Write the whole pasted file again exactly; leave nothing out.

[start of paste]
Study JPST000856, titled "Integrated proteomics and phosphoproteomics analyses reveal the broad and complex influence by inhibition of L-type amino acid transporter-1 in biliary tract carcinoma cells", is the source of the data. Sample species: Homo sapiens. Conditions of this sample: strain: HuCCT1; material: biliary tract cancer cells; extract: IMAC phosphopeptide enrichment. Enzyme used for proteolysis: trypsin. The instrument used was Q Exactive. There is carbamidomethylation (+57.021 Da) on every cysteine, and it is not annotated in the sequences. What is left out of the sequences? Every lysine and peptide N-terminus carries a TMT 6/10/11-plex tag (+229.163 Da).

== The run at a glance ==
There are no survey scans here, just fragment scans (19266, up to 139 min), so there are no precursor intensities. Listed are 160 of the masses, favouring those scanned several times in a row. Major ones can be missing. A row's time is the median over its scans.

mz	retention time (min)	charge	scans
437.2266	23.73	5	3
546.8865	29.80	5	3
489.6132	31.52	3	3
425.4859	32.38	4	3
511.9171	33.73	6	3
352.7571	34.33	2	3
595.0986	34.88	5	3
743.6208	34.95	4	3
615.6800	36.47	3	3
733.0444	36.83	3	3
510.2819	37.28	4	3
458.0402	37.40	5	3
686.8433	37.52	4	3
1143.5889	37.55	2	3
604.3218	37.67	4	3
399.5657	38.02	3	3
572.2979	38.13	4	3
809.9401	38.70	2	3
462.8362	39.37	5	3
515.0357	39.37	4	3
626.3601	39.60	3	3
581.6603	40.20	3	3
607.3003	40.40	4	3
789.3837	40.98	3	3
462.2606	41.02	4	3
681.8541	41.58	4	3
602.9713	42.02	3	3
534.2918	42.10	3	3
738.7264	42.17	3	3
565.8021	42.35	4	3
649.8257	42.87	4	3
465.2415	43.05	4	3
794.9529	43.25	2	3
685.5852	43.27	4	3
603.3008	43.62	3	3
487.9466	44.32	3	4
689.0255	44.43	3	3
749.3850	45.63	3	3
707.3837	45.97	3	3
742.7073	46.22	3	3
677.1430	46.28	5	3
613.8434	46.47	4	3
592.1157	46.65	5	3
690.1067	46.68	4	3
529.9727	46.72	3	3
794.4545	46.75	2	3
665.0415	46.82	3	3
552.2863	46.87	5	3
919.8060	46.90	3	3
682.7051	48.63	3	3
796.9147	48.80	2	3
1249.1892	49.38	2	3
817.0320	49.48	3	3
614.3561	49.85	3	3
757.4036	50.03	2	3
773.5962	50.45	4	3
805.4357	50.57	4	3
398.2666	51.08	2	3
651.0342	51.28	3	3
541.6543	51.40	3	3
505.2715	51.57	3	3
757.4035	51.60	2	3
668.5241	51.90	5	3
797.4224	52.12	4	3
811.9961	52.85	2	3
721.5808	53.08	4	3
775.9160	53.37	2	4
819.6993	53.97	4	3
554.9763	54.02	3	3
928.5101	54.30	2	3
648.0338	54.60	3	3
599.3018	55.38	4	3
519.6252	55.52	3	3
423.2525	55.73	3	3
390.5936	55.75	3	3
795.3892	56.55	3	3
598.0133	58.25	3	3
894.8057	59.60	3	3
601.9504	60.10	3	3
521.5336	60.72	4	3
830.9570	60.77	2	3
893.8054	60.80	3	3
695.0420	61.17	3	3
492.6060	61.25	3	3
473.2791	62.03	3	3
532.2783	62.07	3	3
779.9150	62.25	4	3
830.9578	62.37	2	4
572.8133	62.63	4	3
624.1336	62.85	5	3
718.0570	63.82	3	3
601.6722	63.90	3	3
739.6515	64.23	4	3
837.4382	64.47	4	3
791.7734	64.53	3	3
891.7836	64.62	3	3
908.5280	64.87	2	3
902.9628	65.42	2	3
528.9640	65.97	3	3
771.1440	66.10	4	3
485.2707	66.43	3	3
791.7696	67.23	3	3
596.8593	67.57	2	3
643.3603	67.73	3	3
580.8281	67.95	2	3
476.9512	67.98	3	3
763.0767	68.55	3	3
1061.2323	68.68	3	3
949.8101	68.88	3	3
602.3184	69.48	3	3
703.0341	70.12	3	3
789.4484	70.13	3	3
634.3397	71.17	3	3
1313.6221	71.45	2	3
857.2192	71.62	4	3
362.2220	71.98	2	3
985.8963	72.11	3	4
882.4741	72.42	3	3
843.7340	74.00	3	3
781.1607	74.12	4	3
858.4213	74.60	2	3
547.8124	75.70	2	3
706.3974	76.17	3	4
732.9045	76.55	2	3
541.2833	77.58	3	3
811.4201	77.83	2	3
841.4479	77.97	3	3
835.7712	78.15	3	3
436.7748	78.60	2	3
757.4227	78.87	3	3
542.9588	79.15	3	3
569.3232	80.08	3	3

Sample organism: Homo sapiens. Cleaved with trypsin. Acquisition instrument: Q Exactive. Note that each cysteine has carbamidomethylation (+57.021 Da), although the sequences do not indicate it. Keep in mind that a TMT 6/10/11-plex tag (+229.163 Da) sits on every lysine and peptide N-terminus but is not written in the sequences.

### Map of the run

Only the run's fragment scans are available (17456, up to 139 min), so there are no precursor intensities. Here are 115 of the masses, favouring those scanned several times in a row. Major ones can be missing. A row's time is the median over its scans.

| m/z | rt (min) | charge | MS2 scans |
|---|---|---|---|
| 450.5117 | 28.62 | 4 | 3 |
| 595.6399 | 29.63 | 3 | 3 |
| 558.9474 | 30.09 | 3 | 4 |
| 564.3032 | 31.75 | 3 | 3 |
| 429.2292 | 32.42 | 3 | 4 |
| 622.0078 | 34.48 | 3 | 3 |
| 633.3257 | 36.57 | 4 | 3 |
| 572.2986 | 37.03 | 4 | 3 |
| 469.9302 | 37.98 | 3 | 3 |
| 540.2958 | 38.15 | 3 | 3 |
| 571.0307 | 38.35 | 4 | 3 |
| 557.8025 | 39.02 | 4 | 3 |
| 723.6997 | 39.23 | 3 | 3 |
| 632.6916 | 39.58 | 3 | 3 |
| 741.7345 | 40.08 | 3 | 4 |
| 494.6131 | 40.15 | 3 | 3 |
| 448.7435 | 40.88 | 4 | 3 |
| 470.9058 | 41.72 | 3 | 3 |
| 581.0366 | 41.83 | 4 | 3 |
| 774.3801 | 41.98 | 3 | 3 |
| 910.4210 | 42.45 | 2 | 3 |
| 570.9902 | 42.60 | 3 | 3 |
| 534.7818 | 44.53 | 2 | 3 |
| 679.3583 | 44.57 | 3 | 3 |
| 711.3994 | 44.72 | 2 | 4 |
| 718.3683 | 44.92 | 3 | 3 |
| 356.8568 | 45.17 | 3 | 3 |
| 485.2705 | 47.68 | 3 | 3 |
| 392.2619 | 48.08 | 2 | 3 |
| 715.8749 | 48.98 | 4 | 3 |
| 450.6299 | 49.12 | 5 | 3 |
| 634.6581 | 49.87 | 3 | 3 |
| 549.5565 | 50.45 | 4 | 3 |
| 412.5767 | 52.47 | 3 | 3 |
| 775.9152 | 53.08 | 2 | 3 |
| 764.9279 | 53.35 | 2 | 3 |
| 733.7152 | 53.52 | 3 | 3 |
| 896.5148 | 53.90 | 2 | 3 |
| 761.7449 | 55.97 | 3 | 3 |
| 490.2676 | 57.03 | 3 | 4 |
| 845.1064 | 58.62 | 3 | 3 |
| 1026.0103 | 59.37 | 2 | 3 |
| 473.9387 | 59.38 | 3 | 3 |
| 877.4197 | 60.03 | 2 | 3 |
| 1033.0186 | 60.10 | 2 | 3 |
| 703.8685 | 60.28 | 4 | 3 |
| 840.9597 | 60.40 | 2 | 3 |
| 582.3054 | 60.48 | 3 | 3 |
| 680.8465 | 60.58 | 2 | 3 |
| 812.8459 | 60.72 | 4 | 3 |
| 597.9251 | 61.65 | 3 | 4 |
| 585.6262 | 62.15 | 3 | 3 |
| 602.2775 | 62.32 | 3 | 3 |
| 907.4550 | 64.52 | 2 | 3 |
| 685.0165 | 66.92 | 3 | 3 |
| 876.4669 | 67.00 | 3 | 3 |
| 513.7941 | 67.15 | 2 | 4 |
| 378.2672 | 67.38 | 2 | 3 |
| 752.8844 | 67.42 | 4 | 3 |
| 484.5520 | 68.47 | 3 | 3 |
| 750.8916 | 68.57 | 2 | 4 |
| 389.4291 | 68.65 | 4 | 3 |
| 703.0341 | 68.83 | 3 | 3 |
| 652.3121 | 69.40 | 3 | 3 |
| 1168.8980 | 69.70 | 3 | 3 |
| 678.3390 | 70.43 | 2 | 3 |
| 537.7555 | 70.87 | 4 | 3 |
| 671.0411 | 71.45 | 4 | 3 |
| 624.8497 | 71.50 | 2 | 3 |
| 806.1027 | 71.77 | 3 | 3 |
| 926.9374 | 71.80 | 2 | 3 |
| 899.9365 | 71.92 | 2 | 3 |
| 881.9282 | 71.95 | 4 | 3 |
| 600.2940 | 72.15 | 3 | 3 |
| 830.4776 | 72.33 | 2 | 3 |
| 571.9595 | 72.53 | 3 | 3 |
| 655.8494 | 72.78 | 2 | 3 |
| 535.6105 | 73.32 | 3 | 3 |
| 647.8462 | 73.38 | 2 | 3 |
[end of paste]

Study JPST000856, titled "Integrated proteomics and phosphoproteomics analyses reveal the broad and complex influence by inhibition of L-type amino acid transporter-1 in biliary tract carcinoma cells", is the source of the data. Sample species: Homo sapiens. Conditions of this sample: strain: HuCCT1; material: biliary tract cancer cells; extract: IMAC phosphopeptide enrichment. Enzyme used for proteolysis: trypsin. The instrument used was Q Exactive. There is carbamidomethylation (+57.021 Da) on every cysteine, and it is not annotated in the sequences. What is left out of the sequences? Every lysine and peptide N-terminus carries a TMT 6/10/11-plex tag (+229.163 Da).

== The run at a glance ==
There are no survey scans here, just fragment scans (19266, up to 139 min), so there are no precursor intensities. Listed are 160 of the masses, favouring those scanned several times in a row. Major ones can be missing. A row's time is the median over its scans.

mz	retention time (min)	charge	scans
437.2266	23.73	5	3
546.8865	29.80	5	3
489.6132	31.52	3	3
425.4859	32.38	4	3
511.9171	33.73	6	3
352.7571	34.33	2	3
595.0986	34.88	5	3
743.6208	34.95	4	3
615.6800	36.47	3	3
733.0444	36.83	3	3
510.2819	37.28	4	3
458.0402	37.40	5	3
686.8433	37.52	4	3
1143.5889	37.55	2	3
604.3218	37.67	4	3
399.5657	38.02	3	3
572.2979	38.13	4	3
809.9401	38.70	2	3
462.8362	39.37	5	3
515.0357	39.37	4	3
626.3601	39.60	3	3
581.6603	40.20	3	3
607.3003	40.40	4	3
789.3837	40.98	3	3
462.2606	41.02	4	3
681.8541	41.58	4	3
602.9713	42.02	3	3
534.2918	42.10	3	3
738.7264	42.17	3	3
565.8021	42.35	4	3
649.8257	42.87	4	3
465.2415	43.05	4	3
794.9529	43.25	2	3
685.5852	43.27	4	3
603.3008	43.62	3	3
487.9466	44.32	3	4
689.0255	44.43	3	3
749.3850	45.63	3	3
707.3837	45.97	3	3
742.7073	46.22	3	3
677.1430	46.28	5	3
613.8434	46.47	4	3
592.1157	46.65	5	3
690.1067	46.68	4	3
529.9727	46.72	3	3
794.4545	46.75	2	3
665.0415	46.82	3	3
552.2863	46.87	5	3
919.8060	46.90	3	3
682.7051	48.63	3	3
796.9147	48.80	2	3
1249.1892	49.38	2	3
817.0320	49.48	3	3
614.3561	49.85	3	3
757.4036	50.03	2	3
773.5962	50.45	4	3
805.4357	50.57	4	3
398.2666	51.08	2	3
651.0342	51.28	3	3
541.6543	51.40	3	3
505.2715	51.57	3	3
757.4035	51.60	2	3
668.5241	51.90	5	3
797.4224	52.12	4	3
811.9961	52.85	2	3
721.5808	53.08	4	3
775.9160	53.37	2	4
819.6993	53.97	4	3
554.9763	54.02	3	3
928.5101	54.30	2	3
648.0338	54.60	3	3
599.3018	55.38	4	3
519.6252	55.52	3	3
423.2525	55.73	3	3
390.5936	55.75	3	3
795.3892	56.55	3	3
598.0133	58.25	3	3
894.8057	59.60	3	3
601.9504	60.10	3	3
521.5336	60.72	4	3
830.9570	60.77	2	3
893.8054	60.80	3	3
695.0420	61.17	3	3
492.6060	61.25	3	3
473.2791	62.03	3	3
532.2783	62.07	3	3
779.9150	62.25	4	3
830.9578	62.37	2	4
572.8133	62.63	4	3
624.1336	62.85	5	3
718.0570	63.82	3	3
601.6722	63.90	3	3
739.6515	64.23	4	3
837.4382	64.47	4	3
791.7734	64.53	3	3
891.7836	64.62	3	3
908.5280	64.87	2	3
902.9628	65.42	2	3
528.9640	65.97	3	3
771.1440	66.10	4	3
485.2707	66.43	3	3
791.7696	67.23	3	3
596.8593	67.57	2	3
643.3603	67.73	3	3
580.8281	67.95	2	3
476.9512	67.98	3	3
763.0767	68.55	3	3
1061.2323	68.68	3	3
949.8101	68.88	3	3
602.3184	69.48	3	3
703.0341	70.12	3	3
789.4484	70.13	3	3
634.3397	71.17	3	3
1313.6221	71.45	2	3
857.2192	71.62	4	3
362.2220	71.98	2	3
985.8963	72.11	3	4
882.4741	72.42	3	3
843.7340	74.00	3	3
781.1607	74.12	4	3
858.4213	74.60	2	3
547.8124	75.70	2	3
706.3974	76.17	3	4
732.9045	76.55	2	3
541.2833	77.58	3	3
811.4201	77.83	2	3
841.4479	77.97	3	3
835.7712	78.15	3	3
436.7748	78.60	2	3
757.4227	78.87	3	3
542.9588	79.15	3	3
569.3232	80.08	3	3

Sample organism: Homo sapiens. Cleaved with trypsin. Acquisition instrument: Q Exactive. Note that each cysteine has carbamidomethylation (+57.021 Da), although the sequences do not indicate it. Keep in mind that a TMT 6/10/11-plex tag (+229.163 Da) sits on every lysine and peptide N-terminus but is not written in the sequences.

### Map of the run

Only the run's fragment scans are available (17456, up to 139 min), so there are no precursor intensities. Here are 115 of the masses, favouring those scanned several times in a row. Major ones can be missing. A row's time is the median over its scans.

| m/z | rt (min) | charge | MS2 scans |
|---|---|---|---|
| 450.5117 | 28.62 | 4 | 3 |
| 595.6399 | 29.63 | 3 | 3 |
| 558.9474 | 30.09 | 3 | 4 |
| 564.3032 | 31.75 | 3 | 3 |
| 429.2292 | 32.42 | 3 | 4 |
| 622.0078 | 34.48 | 3 | 3 |
| 633.3257 | 36.57 | 4 | 3 |
| 572.2986 | 37.03 | 4 | 3 |
| 469.9302 | 37.98 | 3 | 3 |
| 540.2958 | 38.15 | 3 | 3 |
| 571.0307 | 38.35 | 4 | 3 |
| 557.8025 | 39.02 | 4 | 3 |
| 723.6997 | 39.23 | 3 | 3 |
| 632.6916 | 39.58 | 3 | 3 |
| 741.7345 | 40.08 | 3 | 4 |
| 494.6131 | 40.15 | 3 | 3 |
| 448.7435 | 40.88 | 4 | 3 |
| 470.9058 | 41.72 | 3 | 3 |
| 581.0366 | 41.83 | 4 | 3 |
| 774.3801 | 41.98 | 3 | 3 |
| 910.4210 | 42.45 | 2 | 3 |
| 570.9902 | 42.60 | 3 | 3 |
| 534.7818 | 44.53 | 2 | 3 |
| 679.3583 | 44.57 | 3 | 3 |
| 711.3994 | 44.72 | 2 | 4 |
| 718.3683 | 44.92 | 3 | 3 |
| 356.8568 | 45.17 | 3 | 3 |
| 485.2705 | 47.68 | 3 | 3 |
| 392.2619 | 48.08 | 2 | 3 |
| 715.8749 | 48.98 | 4 | 3 |
| 450.6299 | 49.12 | 5 | 3 |
| 634.6581 | 49.87 | 3 | 3 |
| 549.5565 | 50.45 | 4 | 3 |
| 412.5767 | 52.47 | 3 | 3 |
| 775.9152 | 53.08 | 2 | 3 |
| 764.9279 | 53.35 | 2 | 3 |
| 733.7152 | 53.52 | 3 | 3 |
| 896.5148 | 53.90 | 2 | 3 |
| 761.7449 | 55.97 | 3 | 3 |
| 490.2676 | 57.03 | 3 | 4 |
| 845.1064 | 58.62 | 3 | 3 |
| 1026.0103 | 59.37 | 2 | 3 |
| 473.9387 | 59.38 | 3 | 3 |
| 877.4197 | 60.03 | 2 | 3 |
| 1033.0186 | 60.10 | 2 | 3 |
| 703.8685 | 60.28 | 4 | 3 |
| 840.9597 | 60.40 | 2 | 3 |
| 582.3054 | 60.48 | 3 | 3 |
| 680.8465 | 60.58 | 2 | 3 |
| 812.8459 | 60.72 | 4 | 3 |
| 597.9251 | 61.65 | 3 | 4 |
| 585.6262 | 62.15 | 3 | 3 |
| 602.2775 | 62.32 | 3 | 3 |
| 907.4550 | 64.52 | 2 | 3 |
| 685.0165 | 66.92 | 3 | 3 |
| 876.4669 | 67.00 | 3 | 3 |
| 513.7941 | 67.15 | 2 | 4 |
| 378.2672 | 67.38 | 2 | 3 |
| 752.8844 | 67.42 | 4 | 3 |
| 484.5520 | 68.47 | 3 | 3 |
| 750.8916 | 68.57 | 2 | 4 |
| 389.4291 | 68.65 | 4 | 3 |
| 703.0341 | 68.83 | 3 | 3 |
| 652.3121 | 69.40 | 3 | 3 |
| 1168.8980 | 69.70 | 3 | 3 |
| 678.3390 | 70.43 | 2 | 3 |
| 537.7555 | 70.87 | 4 | 3 |
| 671.0411 | 71.45 | 4 | 3 |
| 624.8497 | 71.50 | 2 | 3 |
| 806.1027 | 71.77 | 3 | 3 |
| 926.9374 | 71.80 | 2 | 3 |
| 899.9365 | 71.92 | 2 | 3 |
| 881.9282 | 71.95 | 4 | 3 |
| 600.2940 | 72.15 | 3 | 3 |
| 830.4776 | 72.33 | 2 | 3 |
| 571.9595 | 72.53 | 3 | 3 |
| 655.8494 | 72.78 | 2 | 3 |
| 535.6105 | 73.32 | 3 | 3 |
| 647.8462 | 73.38 | 2 | 3 |